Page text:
William Gibson’s “Spook Country”

I saw William Gibson’s “Spook Country” in an airport bookstore on my recent trip to Dallas (notes to self: let’s skip Dallas in late June in the future, and sushi in Dallas just seems like a bad idea on second thought) and couldn’t resist. Let me qualify this a little by saying I don’t read much science fiction, but I’ve always like Gibson’s writing and I’m not even sure I’d really bin him as SF in the first place. In short, this is a great read, and just what I needed this summer: darkly funny, insightful, very engaging, a little edgy, and some food for thought about how blurry the lines can get.

Makes me want to go find my copy of “Count Zero” and start re-reading some of his earlier work…

A Full Week

It has been a full week — our first full week since coming home from China with Li — and it has, in fact, been a full week. We’re starting to get the routine down, and she’s adapting well (and, so are we, actually).

Ian and Li exploring a Lego bucketBy the end of the week, Ian seemed to feel like school was much closer to being under control as he got closer to being caught up. It has involved (and will continue to do so for a few days) going in early for make up sessions with one of his teachers. It was also his first full week of soccer, with training sessions on three evenings and two matches this week. The return to soccer seems to agree with him — probably the combination of getting outside a bit, the exercise, the competition, and the teamwork. And he still found time this week to squeeze in a bit of quality time with his mei-mei (little sister), sharing one of his own loves with her.

Evenings and nap times with Li are gradually settling down, too, with the extended bouts of screaming becoming fewer and farther between, and primarily restricted to just those situations where she has gotten too tired to be rational (we’ve had a few of those ourselves). She’s sleeping better — not typically through the night yet, but for longer periods — and as a result, we are too. We took the leap yesterday evening of moving her out of our room, where she had been sleeping in a portable crib, and into her own room and real crib. She’s napped there each day this week, but the time or two we’d tried this move in the past had just resulted in screaming. She slept well, but only lasted in there until about 4 am, and since we couldn’t get her to really fall back asleep there, we just threw in between us in our bed and squeezed a couple more hours of sleep in. We had expected this shift to be a much bigger step backward, but so far so good…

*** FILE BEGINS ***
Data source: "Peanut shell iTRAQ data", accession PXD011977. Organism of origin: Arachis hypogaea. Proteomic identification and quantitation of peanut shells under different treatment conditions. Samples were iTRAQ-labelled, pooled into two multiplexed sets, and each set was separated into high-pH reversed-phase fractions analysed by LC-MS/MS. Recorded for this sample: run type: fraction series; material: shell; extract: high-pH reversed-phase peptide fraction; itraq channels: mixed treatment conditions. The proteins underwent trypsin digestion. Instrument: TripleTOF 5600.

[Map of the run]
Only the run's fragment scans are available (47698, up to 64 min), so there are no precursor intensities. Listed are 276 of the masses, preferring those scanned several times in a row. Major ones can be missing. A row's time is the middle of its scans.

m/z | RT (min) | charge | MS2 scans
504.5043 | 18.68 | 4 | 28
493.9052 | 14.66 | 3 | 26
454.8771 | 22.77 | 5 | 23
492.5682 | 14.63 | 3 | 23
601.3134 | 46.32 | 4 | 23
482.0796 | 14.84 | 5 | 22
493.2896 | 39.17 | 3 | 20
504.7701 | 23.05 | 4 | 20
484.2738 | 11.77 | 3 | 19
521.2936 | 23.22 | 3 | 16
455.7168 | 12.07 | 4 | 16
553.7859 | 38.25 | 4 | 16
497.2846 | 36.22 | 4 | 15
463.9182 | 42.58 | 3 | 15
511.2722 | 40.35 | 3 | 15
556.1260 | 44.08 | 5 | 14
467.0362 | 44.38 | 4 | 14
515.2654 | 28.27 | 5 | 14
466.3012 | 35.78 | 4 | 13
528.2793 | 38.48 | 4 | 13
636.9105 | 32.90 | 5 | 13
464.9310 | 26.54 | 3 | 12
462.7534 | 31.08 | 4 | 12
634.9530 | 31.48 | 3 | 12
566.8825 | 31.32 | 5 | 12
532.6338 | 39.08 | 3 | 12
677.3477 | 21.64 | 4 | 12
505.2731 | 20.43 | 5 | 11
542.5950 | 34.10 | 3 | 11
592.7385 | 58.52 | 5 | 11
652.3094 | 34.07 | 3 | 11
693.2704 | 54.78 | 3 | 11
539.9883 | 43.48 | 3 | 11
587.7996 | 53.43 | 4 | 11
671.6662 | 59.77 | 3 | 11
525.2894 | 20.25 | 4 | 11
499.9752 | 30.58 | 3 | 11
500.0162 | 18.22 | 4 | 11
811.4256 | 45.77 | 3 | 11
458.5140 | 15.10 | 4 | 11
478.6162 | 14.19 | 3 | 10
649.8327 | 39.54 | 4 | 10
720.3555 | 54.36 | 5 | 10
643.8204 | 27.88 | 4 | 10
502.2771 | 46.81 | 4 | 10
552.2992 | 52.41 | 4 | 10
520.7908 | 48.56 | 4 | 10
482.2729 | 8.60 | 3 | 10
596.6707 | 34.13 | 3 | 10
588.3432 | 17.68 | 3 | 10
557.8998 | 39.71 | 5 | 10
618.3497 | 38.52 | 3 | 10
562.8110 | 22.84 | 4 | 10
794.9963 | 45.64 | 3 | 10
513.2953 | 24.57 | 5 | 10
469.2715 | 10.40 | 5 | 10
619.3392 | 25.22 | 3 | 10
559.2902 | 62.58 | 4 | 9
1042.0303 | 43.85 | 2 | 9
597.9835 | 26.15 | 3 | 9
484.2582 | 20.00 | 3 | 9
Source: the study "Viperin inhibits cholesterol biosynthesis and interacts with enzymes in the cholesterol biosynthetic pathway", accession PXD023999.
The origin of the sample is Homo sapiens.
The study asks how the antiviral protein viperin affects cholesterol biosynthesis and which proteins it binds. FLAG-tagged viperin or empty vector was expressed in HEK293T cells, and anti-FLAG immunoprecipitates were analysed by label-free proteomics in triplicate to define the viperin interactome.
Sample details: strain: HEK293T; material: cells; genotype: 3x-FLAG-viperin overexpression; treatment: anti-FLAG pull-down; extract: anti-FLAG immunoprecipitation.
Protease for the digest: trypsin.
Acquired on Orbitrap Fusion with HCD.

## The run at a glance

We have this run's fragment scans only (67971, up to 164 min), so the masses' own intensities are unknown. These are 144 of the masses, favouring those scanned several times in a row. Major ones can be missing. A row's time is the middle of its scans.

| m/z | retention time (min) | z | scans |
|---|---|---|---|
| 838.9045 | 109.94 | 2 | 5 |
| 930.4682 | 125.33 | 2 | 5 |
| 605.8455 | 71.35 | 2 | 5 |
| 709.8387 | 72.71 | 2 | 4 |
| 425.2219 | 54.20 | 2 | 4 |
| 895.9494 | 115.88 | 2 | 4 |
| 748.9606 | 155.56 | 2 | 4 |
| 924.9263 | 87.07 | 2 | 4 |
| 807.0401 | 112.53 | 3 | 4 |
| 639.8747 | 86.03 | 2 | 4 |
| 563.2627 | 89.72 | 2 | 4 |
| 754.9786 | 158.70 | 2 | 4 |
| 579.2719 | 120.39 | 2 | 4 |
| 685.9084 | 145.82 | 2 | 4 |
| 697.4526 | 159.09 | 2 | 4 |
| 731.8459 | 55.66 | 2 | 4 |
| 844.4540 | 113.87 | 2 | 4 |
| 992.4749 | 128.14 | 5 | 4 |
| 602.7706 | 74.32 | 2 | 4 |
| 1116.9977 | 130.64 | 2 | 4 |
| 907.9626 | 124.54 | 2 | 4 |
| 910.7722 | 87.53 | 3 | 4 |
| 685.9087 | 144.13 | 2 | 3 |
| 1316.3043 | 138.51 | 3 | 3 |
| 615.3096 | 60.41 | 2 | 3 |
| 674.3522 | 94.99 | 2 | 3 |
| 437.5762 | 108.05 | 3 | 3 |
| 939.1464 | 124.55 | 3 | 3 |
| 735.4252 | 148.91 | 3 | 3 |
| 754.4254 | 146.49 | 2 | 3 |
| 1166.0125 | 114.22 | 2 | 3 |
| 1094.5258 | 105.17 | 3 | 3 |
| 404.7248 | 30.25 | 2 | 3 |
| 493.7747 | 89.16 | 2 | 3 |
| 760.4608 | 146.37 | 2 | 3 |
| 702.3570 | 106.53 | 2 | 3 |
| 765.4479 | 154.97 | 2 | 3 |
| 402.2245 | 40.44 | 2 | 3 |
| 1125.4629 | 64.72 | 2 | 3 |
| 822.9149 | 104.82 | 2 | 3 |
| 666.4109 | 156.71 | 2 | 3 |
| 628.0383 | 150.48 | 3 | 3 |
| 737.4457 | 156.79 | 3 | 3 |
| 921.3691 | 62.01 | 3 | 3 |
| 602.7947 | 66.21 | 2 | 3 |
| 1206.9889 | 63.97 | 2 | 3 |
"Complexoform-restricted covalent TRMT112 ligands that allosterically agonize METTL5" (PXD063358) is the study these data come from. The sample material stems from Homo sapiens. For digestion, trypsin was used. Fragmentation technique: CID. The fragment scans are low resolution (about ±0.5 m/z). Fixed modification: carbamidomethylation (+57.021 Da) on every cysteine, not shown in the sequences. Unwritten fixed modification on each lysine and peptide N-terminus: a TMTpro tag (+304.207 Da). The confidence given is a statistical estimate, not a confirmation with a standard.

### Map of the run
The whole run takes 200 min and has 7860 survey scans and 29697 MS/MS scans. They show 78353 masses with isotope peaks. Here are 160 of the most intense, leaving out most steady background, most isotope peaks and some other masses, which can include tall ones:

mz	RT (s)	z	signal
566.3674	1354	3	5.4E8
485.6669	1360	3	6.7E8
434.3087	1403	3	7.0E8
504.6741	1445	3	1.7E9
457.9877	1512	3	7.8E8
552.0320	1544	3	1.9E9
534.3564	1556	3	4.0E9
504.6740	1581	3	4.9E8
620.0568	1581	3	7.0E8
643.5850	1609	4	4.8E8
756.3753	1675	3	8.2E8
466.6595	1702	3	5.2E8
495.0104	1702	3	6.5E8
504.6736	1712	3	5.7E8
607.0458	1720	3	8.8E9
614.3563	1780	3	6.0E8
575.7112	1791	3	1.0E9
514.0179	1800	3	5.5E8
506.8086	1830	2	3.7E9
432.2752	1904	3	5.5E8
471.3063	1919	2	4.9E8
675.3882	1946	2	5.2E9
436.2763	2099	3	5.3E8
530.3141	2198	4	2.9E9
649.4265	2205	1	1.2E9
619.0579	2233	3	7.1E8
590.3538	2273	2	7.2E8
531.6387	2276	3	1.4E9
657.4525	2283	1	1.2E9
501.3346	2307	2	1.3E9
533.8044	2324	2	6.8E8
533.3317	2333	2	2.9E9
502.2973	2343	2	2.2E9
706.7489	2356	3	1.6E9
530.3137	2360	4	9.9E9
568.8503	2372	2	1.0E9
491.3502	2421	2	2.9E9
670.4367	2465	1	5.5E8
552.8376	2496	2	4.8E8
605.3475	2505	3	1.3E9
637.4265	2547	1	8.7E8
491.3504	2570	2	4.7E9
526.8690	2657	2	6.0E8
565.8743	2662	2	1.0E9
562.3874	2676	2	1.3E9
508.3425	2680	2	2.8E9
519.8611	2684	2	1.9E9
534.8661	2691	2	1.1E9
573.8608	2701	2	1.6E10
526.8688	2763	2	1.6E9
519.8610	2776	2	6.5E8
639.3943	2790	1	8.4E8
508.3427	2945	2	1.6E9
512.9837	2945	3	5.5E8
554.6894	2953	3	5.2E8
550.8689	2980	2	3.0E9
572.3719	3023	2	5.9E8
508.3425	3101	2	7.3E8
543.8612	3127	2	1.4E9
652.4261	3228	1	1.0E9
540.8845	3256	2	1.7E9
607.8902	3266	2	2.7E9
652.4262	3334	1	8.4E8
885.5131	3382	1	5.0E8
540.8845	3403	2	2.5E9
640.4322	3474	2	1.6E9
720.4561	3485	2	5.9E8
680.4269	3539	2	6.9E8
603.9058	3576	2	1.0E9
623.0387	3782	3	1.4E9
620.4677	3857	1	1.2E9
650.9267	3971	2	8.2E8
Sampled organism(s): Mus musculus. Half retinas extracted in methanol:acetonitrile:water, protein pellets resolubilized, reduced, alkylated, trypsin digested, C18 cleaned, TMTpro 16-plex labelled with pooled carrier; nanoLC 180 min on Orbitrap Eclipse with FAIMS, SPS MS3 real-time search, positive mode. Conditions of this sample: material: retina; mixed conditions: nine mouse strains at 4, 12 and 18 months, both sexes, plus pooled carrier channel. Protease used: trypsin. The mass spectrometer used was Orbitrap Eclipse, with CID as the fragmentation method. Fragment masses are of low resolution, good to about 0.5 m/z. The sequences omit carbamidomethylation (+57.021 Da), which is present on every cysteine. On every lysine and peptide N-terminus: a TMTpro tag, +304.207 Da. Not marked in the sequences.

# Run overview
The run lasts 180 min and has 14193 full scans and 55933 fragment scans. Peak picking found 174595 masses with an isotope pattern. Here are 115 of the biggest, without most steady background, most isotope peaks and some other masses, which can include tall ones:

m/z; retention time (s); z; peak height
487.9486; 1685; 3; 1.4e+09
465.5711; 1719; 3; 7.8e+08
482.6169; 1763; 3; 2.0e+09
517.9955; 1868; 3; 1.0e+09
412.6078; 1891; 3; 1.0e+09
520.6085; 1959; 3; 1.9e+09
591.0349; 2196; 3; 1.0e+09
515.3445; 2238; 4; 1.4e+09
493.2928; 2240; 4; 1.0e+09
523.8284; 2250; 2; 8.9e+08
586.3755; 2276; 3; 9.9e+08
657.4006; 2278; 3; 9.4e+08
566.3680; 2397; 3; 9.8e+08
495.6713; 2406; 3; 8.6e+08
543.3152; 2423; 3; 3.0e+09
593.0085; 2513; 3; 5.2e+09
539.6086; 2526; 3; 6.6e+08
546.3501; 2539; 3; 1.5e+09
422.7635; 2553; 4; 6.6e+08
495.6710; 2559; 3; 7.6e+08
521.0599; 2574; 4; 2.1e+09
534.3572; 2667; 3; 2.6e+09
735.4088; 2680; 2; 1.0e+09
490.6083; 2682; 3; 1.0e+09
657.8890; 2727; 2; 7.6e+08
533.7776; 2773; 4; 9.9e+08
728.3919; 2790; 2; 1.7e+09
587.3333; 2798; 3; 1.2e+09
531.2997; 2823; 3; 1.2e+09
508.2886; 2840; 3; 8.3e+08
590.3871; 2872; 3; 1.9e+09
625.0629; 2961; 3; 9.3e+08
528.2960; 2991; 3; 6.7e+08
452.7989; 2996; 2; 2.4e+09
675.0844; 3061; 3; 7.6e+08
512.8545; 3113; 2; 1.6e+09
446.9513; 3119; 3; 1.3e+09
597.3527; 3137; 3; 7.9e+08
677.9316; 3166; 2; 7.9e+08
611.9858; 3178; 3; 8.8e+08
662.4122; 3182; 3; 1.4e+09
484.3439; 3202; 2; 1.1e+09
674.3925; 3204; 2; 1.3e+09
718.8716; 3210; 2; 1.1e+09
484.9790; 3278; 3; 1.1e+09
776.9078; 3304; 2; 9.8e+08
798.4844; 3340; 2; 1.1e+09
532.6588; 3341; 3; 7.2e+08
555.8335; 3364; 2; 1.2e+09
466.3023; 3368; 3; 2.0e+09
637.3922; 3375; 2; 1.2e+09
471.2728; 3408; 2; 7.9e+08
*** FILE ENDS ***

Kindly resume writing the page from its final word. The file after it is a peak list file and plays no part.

The best part of bath timeBath times are a bit of a challenge: she turns into Dash from the movie “The Incredibles” as we lower her into the warm bath water, with her legs going about 4500 rpm and water going out behind her in an impressive rooster tail. We no longer have to have a steady stream of Cheerios being fed to her to keep her in the water for long enough to soap, rinse, shampoo, rinse, but she clearly hasn’t reached the point where she enjoys bath time. This, too, would be interesting to explore in terms of how they did bathtime at her orphanage, as she supposedly enjoyed baths. Her favorite part of the whole exercise seems to be sitting in Dad’s lap, all wrapped up in a hooded towel after the ordeal is over.

We’ve slowly started to introduce her to our circle of friends late this week as well. She clearly does better with low key people (which is understandable, given her parents), does better on her own turf here at home or where food is involved (John and Tiffany at Great Harvest Bread were big hits!). She and Deb went to both of Ian’s soccer matches (or most of each of them) this week, and she seemed to do fine: she enjoyed being outdoors, actually paid attention to the match, and did pretty well with all of the attention. She seems more open to adults than kids, in general, too.

Li had her first doctor appointment — a normal well-baby check — this week, and that was hard. Lots of immunizations (by the time it was over, she looked like a pin-cushion) and they drew blood (it seemed like they pulled about 3 quarts) for a number of additional tests just to check for other possible problems. That was the hardest part, as a parent, to watch: for the first time since we met her, we saw real tears — and lots of them. All the screaming to this point has been all wind and no rain, but there were tears aplenty by the time that was over. It made an impression, because we had to take her back in for the results of the TB test this morning and she clearly did not have fond memories of the doctors’ office.

She’s standing on her own more and more, and for longer periods of time. She took a sort of stumbling pair of steps yesterday, but they were more caused by a loss of balance than a desire to go from point A to point B, so we aren’t really counting that as walking. Those first real steps, though, are clearly not far away.

Li exploring one of our book casesLi loves books. Just can’t seem to get enough of them either. Her favorite right now is a board-book version of Noah’s ark that we read at least 10 times every day — her favorite page is the one where the reader has to howl like the two wolves, roar like the two lions, and trumpet like the two elephants. I don’t know how much, if at all, she was read to in the orphanage or whether she had books there to look at, but ever since we gave her a couple of books early in China, she has been drawn to them. I don’t specifically recall anything in the adoption paperwork where we touched on our love of books and reading as a family, but this is just one more way that God made sure this little girl has, as the Chinese would put it, “fallen into the honeypot”.

So, as week 1 draws to a close on Li’s new life with us and our new life with her, we can look back at this week and offer a prayer of thanks for

  • a really full week together
  • the love and joy this little gift of God brings to our family
  • the kindness, support, prayers, and patience of our friends and extended family as we all adapt

Tomorrow marks Li turning 15 months old and the start of our second week home. We can’t wait to see what this next week holds for all of us…